Why are the gaps so important? So some of the water can evaporate?

Absolutely. Or to soak in more, or be used. Another problem that happens in California is erosion on the hillsides. These steep hillsides, all of a sudden, take on too much water and can’t support the weight, and then they collapse. Mudslides are always something we think about when there’s an increased risk for precipitation during a season.

For more:

Where we’re travelingToday’s tip comes from Jamie Matter, who recommends visiting Santa Rosa Island, part of Channel Islands National Park:

“If you go camping there it’s not for the fainthearted, but once the boat leaves there are a maximum of 75 visitors on the island. This is because there are only 15 camp sites, which allow a maximum of five people per site. Needless to say, you have to plan well in advance to get a spot, but the quality of the experience is unsurpassed. And the boat ride there and back is great. There are day trips available, of course, but the camping experience is unlike any I’ve ever heard of at other national parks. Imagine being on a miles-long beach and seeing nobody else, or only a handful of other people. Walking through one of only two groves of Torrey pines in the world, and seeing the endemic island foxes running around. They are a success story after nearly going extinct.”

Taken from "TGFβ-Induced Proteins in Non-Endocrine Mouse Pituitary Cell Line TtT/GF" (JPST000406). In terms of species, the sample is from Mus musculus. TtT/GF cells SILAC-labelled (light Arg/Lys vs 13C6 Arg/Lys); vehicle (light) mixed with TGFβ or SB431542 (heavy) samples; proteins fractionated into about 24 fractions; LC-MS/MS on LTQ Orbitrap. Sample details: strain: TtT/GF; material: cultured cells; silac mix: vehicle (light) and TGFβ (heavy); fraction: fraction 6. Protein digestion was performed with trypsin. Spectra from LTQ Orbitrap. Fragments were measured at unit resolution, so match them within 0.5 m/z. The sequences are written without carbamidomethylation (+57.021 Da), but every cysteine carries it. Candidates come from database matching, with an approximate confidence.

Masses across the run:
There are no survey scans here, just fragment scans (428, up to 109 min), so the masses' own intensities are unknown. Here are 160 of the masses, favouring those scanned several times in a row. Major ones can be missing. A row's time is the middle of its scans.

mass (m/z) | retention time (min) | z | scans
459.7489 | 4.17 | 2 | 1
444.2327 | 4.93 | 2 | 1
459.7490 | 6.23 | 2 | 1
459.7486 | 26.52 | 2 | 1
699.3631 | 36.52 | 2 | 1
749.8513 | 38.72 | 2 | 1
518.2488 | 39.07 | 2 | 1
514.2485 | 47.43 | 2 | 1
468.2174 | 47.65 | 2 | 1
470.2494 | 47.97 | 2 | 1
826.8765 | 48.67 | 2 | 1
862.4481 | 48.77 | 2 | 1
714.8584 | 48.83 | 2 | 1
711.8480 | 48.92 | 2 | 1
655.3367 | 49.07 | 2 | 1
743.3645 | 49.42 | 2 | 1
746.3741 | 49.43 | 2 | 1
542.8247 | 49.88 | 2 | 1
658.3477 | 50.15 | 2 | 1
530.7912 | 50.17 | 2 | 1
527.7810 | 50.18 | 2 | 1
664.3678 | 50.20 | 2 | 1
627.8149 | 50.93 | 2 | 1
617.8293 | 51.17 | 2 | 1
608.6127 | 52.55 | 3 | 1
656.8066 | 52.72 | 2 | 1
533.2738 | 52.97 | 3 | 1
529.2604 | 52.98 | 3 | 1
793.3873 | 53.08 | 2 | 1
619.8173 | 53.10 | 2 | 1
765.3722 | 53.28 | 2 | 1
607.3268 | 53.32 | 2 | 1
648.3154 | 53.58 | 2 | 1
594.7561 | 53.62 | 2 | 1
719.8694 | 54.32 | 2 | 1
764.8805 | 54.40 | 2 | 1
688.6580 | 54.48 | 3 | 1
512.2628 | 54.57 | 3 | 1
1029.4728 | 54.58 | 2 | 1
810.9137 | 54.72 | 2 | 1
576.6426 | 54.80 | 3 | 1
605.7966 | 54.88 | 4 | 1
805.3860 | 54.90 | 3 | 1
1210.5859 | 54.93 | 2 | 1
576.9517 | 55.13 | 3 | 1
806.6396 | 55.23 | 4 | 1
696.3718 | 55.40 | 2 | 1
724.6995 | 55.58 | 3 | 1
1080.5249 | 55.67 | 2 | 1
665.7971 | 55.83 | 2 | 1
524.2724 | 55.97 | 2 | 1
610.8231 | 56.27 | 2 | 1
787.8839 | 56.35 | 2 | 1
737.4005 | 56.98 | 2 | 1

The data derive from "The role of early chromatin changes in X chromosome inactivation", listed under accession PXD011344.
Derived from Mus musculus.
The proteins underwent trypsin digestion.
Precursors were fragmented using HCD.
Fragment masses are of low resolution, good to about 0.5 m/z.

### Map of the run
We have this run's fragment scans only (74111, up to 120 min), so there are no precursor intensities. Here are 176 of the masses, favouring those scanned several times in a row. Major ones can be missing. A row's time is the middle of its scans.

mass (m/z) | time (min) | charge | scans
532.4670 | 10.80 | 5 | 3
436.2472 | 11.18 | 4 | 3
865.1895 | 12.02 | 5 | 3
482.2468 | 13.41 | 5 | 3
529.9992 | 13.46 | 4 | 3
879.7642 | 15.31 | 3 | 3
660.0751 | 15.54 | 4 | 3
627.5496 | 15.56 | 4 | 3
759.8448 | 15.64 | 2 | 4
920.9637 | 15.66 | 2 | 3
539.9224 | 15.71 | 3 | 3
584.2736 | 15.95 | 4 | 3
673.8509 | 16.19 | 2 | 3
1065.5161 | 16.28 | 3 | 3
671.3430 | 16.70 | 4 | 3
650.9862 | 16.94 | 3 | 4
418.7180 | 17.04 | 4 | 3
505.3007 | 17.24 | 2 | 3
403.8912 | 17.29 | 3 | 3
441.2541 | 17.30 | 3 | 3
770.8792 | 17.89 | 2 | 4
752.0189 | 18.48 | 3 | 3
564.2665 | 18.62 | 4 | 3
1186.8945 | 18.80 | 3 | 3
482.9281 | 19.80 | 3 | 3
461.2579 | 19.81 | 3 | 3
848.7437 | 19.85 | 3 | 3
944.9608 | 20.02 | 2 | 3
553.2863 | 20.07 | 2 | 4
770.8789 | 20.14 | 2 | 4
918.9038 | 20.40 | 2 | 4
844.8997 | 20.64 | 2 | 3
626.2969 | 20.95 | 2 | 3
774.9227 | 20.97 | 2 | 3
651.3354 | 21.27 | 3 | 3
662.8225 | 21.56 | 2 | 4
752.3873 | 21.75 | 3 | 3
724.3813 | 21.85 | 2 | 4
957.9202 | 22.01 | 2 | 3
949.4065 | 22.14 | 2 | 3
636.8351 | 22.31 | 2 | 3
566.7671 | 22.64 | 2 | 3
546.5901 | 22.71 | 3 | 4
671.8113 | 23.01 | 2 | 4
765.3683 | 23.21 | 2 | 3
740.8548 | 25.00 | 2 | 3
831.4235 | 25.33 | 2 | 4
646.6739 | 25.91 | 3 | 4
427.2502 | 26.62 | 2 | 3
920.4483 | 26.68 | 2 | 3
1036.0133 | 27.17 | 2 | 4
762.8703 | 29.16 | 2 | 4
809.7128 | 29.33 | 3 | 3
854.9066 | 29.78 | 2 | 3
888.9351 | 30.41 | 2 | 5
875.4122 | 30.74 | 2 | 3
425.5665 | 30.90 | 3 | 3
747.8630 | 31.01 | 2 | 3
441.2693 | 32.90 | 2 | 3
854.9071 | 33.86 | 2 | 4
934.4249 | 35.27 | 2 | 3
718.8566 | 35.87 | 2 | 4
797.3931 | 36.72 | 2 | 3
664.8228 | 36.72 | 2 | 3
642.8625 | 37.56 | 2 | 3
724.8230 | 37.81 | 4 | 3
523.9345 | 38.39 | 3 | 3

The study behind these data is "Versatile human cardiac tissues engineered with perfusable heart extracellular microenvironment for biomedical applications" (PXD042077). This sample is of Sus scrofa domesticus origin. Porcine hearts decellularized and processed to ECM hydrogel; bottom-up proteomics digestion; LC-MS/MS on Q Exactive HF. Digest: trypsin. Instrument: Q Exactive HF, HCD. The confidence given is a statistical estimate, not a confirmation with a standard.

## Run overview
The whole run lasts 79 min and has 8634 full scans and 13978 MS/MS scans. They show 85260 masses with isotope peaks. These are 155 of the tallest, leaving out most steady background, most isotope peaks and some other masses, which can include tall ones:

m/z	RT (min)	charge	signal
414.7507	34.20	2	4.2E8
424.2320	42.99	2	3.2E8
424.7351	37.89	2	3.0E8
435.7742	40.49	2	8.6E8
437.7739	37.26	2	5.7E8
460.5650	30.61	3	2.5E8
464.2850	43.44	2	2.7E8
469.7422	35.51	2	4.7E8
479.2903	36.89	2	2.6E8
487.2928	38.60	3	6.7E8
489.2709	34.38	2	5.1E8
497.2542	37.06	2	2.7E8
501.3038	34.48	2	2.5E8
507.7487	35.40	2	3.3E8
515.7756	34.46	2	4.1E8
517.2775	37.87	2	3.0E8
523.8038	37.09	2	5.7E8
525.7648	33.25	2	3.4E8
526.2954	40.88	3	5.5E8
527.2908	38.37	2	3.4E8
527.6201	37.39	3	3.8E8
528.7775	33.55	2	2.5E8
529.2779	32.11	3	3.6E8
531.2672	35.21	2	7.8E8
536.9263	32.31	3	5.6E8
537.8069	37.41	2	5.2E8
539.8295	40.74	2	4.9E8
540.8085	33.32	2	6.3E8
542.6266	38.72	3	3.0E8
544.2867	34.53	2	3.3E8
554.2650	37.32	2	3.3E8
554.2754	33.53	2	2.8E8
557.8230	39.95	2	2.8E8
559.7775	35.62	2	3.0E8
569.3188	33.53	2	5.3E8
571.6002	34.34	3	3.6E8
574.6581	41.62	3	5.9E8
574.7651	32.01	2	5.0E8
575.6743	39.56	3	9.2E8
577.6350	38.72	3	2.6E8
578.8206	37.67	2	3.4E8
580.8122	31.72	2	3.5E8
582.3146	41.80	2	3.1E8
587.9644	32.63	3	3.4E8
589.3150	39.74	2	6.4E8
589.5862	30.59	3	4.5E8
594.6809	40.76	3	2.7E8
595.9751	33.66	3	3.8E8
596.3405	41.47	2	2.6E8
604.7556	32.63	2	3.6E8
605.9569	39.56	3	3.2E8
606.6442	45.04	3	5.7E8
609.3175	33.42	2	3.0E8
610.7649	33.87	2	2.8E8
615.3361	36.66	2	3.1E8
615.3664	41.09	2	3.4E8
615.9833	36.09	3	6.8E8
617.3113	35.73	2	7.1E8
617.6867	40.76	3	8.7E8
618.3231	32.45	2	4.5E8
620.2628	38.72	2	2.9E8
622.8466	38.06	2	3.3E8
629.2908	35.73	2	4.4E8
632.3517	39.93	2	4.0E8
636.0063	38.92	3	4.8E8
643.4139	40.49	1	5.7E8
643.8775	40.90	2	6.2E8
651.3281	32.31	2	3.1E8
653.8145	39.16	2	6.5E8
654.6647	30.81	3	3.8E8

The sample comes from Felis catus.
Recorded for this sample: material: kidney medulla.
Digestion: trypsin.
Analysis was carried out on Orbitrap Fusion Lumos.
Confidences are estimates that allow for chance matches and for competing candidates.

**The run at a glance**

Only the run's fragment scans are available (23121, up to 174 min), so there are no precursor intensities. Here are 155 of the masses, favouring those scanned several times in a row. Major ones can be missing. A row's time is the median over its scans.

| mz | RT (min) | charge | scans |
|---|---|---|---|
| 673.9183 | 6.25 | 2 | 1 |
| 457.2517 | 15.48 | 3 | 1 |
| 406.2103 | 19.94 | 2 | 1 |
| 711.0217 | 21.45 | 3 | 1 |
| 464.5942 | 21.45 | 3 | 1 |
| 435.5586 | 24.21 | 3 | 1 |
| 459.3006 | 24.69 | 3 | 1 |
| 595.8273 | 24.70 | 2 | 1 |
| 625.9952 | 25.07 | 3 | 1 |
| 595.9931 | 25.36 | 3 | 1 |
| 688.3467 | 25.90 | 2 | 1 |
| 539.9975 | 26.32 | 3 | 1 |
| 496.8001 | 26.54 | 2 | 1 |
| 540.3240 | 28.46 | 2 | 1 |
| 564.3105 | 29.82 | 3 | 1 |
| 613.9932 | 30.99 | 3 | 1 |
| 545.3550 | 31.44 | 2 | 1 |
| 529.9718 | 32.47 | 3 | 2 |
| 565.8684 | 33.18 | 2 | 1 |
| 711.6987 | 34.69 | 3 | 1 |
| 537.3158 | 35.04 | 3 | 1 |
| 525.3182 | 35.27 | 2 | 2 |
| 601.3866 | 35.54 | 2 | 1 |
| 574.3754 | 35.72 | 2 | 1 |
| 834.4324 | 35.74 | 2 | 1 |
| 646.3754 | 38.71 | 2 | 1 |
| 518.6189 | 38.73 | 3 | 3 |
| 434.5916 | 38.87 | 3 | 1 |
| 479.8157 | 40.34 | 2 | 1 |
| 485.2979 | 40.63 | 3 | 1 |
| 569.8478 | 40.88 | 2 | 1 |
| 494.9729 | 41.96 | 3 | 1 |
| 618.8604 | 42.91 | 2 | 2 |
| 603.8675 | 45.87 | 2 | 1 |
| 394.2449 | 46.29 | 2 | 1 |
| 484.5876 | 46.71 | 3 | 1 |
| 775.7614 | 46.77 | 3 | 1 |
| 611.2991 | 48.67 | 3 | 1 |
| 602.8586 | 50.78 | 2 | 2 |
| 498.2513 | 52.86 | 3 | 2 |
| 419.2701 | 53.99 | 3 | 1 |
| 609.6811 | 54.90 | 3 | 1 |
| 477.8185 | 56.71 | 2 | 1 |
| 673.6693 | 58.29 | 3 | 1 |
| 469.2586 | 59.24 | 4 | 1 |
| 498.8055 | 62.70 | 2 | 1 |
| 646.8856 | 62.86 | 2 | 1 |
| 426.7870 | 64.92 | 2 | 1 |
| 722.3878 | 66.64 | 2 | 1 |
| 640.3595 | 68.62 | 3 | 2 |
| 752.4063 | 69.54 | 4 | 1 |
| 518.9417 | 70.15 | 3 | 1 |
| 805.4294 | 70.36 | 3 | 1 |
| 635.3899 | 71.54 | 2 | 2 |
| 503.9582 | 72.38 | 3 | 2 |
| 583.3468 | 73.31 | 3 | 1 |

Tell us about your favorite places to visit in California. Email your suggestions to CAtoday@nytimes.com. We’ll be sharing more in upcoming editions of the newsletter.

Tell usHow do you celebrate the holidays in California? With a chilly walk by the beach, a batch of tamales or stargazing in the desert?

Email me at CAtoday@nytimes.com with your Golden State holiday traditions. Please include your name and the city in which you live.

And before you go, some good newsThe Bay Area’s greatest contribution to the American burrito canon is arguably the Mission-style burrito, the superstuffed, maximalist style of burrito that originated in San Francisco and has proliferated nationally (made famous, in part, by Chipotle).

But the Bay Area is a diverse burrito destination, and the region has a wide array of restaurants and businesses offering burritos of every style beyond the famous Mission variety. Cesar Hernandez of The San Francisco Chronicle recently created a list of the top burritos in the Bay Area, rounding up the best ones around Northern California, from Petaluma down to San Jose.

Among the 22 places highlighted by Hernandez are a spot specializing in breakfast burritos in the Mission District of San Francisco, a taqueria with Mexico City-style flavors in its burrito fillings and a place that he says offers “Oakland’s most dependable burrito source,” with traditional burritos and customizable creations.

Read the full list and find the best burritos in your area here.

Check out our other content

Check out other tags:

Most Popular Articles